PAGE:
What do they treat?

Premises flies

For controlling premises flies including house flies, bushflies, lesser house flies, and sheep blowflies in animal housing, cattle feedlots, dairies and stables (in areas inaccessible to livestock).

Note: Very toxic to aquatic life. Potentially toxic to bees. May affect birds that eat treated insects.

How can they be administered?

A variety of application methods for administering pesticide products to cattle are in use.



Reported in: House flies (detected overseas, untested in Australia)

Avoid repetitive use of the same chemical group (Neonicotinoids belong to IRAC Mode of Action group 4A) to avoid the build-up of resistant individuals within populations.

What is resistance?


Everyone working in the rural industry has a ‘duty of care’; a legal obligation to provide a safe workplace for everyone on the property.

  • Neonicotinoids are generally regarded as compounds of low toxicity to humans and mammals.

Withholding periods are mandatory with all registered veterinary products used to treat animals for internal and external parasites.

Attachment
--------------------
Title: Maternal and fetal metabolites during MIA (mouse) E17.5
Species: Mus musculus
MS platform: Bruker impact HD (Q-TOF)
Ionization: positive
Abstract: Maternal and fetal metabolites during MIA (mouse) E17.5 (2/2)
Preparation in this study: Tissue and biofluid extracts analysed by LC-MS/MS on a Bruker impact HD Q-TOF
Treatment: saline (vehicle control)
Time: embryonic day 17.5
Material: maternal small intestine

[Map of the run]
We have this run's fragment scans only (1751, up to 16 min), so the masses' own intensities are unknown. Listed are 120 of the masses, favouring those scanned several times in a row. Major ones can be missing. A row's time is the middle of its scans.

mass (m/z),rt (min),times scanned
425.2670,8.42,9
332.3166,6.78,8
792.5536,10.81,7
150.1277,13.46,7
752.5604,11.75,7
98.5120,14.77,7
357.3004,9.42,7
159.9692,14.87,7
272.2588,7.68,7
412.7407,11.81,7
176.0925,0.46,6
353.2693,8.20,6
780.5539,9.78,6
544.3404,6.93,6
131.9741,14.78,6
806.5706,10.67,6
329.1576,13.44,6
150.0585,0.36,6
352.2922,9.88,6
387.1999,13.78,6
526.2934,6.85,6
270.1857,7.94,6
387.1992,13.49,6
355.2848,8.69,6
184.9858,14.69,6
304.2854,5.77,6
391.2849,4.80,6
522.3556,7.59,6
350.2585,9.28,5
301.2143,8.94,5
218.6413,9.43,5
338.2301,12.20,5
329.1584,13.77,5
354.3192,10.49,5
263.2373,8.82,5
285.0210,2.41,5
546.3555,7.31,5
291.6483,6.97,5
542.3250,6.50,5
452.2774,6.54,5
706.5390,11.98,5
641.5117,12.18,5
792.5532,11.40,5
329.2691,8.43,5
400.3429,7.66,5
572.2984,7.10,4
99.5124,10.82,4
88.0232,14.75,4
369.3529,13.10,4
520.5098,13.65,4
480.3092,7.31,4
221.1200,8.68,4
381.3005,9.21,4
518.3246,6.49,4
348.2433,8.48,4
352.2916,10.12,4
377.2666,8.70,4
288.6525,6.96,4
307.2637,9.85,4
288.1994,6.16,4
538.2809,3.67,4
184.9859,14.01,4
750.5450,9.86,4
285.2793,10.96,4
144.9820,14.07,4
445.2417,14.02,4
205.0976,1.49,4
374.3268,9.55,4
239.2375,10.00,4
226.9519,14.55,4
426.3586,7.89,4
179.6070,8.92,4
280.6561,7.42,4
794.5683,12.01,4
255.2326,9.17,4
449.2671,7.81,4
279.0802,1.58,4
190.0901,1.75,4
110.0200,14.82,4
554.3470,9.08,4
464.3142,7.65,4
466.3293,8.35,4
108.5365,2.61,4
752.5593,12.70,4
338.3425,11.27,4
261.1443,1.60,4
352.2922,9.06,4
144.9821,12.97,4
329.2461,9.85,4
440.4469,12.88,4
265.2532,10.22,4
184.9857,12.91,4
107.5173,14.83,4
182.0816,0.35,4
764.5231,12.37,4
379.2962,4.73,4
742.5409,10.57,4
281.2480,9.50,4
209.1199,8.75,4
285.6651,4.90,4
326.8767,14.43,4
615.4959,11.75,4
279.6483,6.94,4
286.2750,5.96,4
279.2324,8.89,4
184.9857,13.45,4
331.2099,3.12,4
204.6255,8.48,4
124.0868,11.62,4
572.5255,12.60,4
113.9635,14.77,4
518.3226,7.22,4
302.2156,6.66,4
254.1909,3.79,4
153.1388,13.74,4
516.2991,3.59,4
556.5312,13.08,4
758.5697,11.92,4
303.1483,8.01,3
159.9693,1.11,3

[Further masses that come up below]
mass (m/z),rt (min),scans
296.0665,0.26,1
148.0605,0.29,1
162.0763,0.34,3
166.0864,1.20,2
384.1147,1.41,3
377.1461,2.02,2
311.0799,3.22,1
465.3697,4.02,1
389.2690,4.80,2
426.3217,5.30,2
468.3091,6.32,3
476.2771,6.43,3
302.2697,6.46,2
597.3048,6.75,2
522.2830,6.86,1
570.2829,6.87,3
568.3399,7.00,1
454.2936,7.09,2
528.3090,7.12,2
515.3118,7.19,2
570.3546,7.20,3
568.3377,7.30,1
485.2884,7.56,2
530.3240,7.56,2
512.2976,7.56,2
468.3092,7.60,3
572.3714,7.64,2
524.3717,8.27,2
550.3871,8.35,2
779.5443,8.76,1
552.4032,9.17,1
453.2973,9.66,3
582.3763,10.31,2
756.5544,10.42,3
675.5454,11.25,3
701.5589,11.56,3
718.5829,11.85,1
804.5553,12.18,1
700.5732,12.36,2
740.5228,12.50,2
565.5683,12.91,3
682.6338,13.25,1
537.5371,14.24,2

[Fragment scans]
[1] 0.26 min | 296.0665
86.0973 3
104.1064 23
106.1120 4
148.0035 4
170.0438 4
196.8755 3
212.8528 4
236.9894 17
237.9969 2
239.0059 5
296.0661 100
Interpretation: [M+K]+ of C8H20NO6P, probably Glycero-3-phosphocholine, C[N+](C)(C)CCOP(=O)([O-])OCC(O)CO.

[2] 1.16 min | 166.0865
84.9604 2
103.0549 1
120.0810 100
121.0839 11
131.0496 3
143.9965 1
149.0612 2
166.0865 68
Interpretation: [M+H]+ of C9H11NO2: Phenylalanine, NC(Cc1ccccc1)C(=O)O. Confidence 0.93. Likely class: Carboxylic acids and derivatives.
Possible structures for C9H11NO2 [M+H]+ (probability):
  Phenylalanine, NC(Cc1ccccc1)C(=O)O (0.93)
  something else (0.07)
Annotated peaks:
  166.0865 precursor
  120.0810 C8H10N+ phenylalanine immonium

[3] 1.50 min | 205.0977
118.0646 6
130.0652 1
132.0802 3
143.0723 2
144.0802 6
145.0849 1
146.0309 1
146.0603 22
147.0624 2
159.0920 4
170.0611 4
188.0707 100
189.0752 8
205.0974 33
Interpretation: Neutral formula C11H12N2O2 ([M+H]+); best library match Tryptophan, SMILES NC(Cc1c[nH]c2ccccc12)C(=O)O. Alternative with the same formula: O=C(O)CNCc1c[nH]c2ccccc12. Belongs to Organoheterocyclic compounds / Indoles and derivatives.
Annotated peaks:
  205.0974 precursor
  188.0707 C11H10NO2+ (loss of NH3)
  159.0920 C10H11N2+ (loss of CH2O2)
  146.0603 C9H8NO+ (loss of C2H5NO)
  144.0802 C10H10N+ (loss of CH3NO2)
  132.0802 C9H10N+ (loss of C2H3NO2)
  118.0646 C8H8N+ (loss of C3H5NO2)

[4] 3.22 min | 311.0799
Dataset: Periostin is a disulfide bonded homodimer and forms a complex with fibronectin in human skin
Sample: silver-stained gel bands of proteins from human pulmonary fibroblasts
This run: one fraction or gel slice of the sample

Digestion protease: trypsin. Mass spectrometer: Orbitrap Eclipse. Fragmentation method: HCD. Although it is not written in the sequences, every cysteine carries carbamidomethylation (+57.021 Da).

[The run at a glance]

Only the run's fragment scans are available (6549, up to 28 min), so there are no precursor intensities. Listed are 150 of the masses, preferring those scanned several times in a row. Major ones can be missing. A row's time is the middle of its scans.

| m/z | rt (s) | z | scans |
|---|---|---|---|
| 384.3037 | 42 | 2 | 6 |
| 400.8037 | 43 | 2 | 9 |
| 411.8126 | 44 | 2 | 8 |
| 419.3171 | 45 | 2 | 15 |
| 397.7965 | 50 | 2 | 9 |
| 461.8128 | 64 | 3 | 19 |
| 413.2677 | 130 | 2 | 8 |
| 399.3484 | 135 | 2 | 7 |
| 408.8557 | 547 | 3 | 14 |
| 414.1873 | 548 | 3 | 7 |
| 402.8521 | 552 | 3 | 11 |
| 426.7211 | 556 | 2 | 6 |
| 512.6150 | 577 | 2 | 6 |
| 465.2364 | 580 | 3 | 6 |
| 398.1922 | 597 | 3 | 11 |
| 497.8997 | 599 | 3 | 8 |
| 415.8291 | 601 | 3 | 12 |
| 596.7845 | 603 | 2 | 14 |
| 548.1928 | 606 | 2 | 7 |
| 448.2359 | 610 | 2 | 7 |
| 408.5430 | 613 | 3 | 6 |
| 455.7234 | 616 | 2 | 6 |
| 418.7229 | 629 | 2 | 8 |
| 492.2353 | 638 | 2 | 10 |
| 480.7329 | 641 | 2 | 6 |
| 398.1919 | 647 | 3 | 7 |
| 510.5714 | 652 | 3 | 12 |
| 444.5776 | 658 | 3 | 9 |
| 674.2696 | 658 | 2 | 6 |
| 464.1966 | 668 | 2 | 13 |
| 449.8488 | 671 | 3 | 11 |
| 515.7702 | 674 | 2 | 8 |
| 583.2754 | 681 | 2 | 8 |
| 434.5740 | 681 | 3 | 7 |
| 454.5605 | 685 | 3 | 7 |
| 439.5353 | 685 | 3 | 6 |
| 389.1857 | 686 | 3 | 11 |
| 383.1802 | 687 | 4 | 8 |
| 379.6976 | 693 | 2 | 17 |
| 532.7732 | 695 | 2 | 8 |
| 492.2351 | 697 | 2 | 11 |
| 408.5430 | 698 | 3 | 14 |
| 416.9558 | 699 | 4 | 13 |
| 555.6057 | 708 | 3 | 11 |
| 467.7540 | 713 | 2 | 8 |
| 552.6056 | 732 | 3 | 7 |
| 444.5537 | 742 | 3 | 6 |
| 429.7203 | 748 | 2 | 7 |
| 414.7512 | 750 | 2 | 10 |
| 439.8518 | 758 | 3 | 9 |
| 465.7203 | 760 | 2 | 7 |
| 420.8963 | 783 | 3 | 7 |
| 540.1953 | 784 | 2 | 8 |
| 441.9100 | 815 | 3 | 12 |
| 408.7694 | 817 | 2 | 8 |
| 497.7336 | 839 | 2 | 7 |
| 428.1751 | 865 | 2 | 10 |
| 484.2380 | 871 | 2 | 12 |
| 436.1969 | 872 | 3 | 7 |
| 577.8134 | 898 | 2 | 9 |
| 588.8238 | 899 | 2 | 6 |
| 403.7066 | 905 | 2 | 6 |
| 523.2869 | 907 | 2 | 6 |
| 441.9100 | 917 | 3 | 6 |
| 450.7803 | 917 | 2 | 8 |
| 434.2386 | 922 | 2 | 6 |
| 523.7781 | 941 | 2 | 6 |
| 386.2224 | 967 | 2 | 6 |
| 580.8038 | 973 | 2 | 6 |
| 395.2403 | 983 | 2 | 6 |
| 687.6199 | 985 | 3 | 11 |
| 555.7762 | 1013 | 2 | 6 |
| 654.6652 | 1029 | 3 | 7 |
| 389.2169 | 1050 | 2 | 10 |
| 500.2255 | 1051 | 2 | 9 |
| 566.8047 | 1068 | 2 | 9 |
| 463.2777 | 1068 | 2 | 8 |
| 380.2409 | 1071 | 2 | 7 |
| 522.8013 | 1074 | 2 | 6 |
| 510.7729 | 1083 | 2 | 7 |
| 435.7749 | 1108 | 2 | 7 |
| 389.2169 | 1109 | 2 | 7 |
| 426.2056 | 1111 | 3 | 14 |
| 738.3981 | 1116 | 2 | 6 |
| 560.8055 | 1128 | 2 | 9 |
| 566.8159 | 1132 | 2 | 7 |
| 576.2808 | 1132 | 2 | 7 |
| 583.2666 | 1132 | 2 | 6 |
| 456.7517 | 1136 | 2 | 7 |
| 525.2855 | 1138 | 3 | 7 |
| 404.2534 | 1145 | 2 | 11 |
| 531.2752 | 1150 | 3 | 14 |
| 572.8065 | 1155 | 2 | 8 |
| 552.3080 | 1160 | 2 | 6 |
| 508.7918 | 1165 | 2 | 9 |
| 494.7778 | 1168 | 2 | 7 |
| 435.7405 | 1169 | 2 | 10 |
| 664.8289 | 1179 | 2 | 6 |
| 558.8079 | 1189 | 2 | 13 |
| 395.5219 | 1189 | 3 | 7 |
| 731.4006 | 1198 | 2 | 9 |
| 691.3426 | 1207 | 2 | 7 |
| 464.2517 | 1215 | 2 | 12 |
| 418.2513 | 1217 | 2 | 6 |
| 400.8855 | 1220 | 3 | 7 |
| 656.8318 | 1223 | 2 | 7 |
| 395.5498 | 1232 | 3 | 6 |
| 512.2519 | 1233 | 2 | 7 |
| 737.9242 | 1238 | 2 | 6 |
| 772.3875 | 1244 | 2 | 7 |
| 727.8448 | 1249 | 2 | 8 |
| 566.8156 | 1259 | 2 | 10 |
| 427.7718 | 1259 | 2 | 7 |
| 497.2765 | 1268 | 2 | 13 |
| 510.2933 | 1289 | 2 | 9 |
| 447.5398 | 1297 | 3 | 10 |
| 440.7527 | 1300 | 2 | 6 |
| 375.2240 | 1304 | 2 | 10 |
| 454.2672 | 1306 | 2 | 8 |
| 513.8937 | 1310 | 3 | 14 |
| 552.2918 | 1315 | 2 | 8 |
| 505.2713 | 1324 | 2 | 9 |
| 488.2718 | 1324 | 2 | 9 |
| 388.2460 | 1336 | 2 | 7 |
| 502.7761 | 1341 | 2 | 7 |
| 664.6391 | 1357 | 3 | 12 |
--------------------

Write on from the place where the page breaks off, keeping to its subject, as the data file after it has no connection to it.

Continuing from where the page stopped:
Types of neonicotinoids

A guide to the different chemical actives and the pests they affect are in Table 1. See choosing and using products for the premises for advice on the appropriate formulation and application method for your target pest. Note combinations and mixtures of actives may improve treatment efficacy.

Table 1. Neonicotinoids, their actives and combinations and a summary of the targeted parasites for which formulations are registered for. Boxed check marks indicate the pest targeted by multiple actives.


Pests targeted (may vary with formulation)


Premises flies*

























Combination (same target boxed)






Imidacloprid & beta-cyfluthrin





*IRAC Mode of Action group 4A

What are they?

Neonicotinoids are water soluble insecticides derived from nicotine.

How do they work?

Neonicotinoids are a fast-acting group of pesticides that selectively act on the central nervous system of insects by binding to nicotinyl receptors causing disruption of normal nerve transmission within the insect's central nervous system. This results in overstimulation of the nervous system leading to paralysis and death.

Neonicotinoids are absorbed via ingestion with lesser amounts absorbed across the insect cuticle through direct exposure.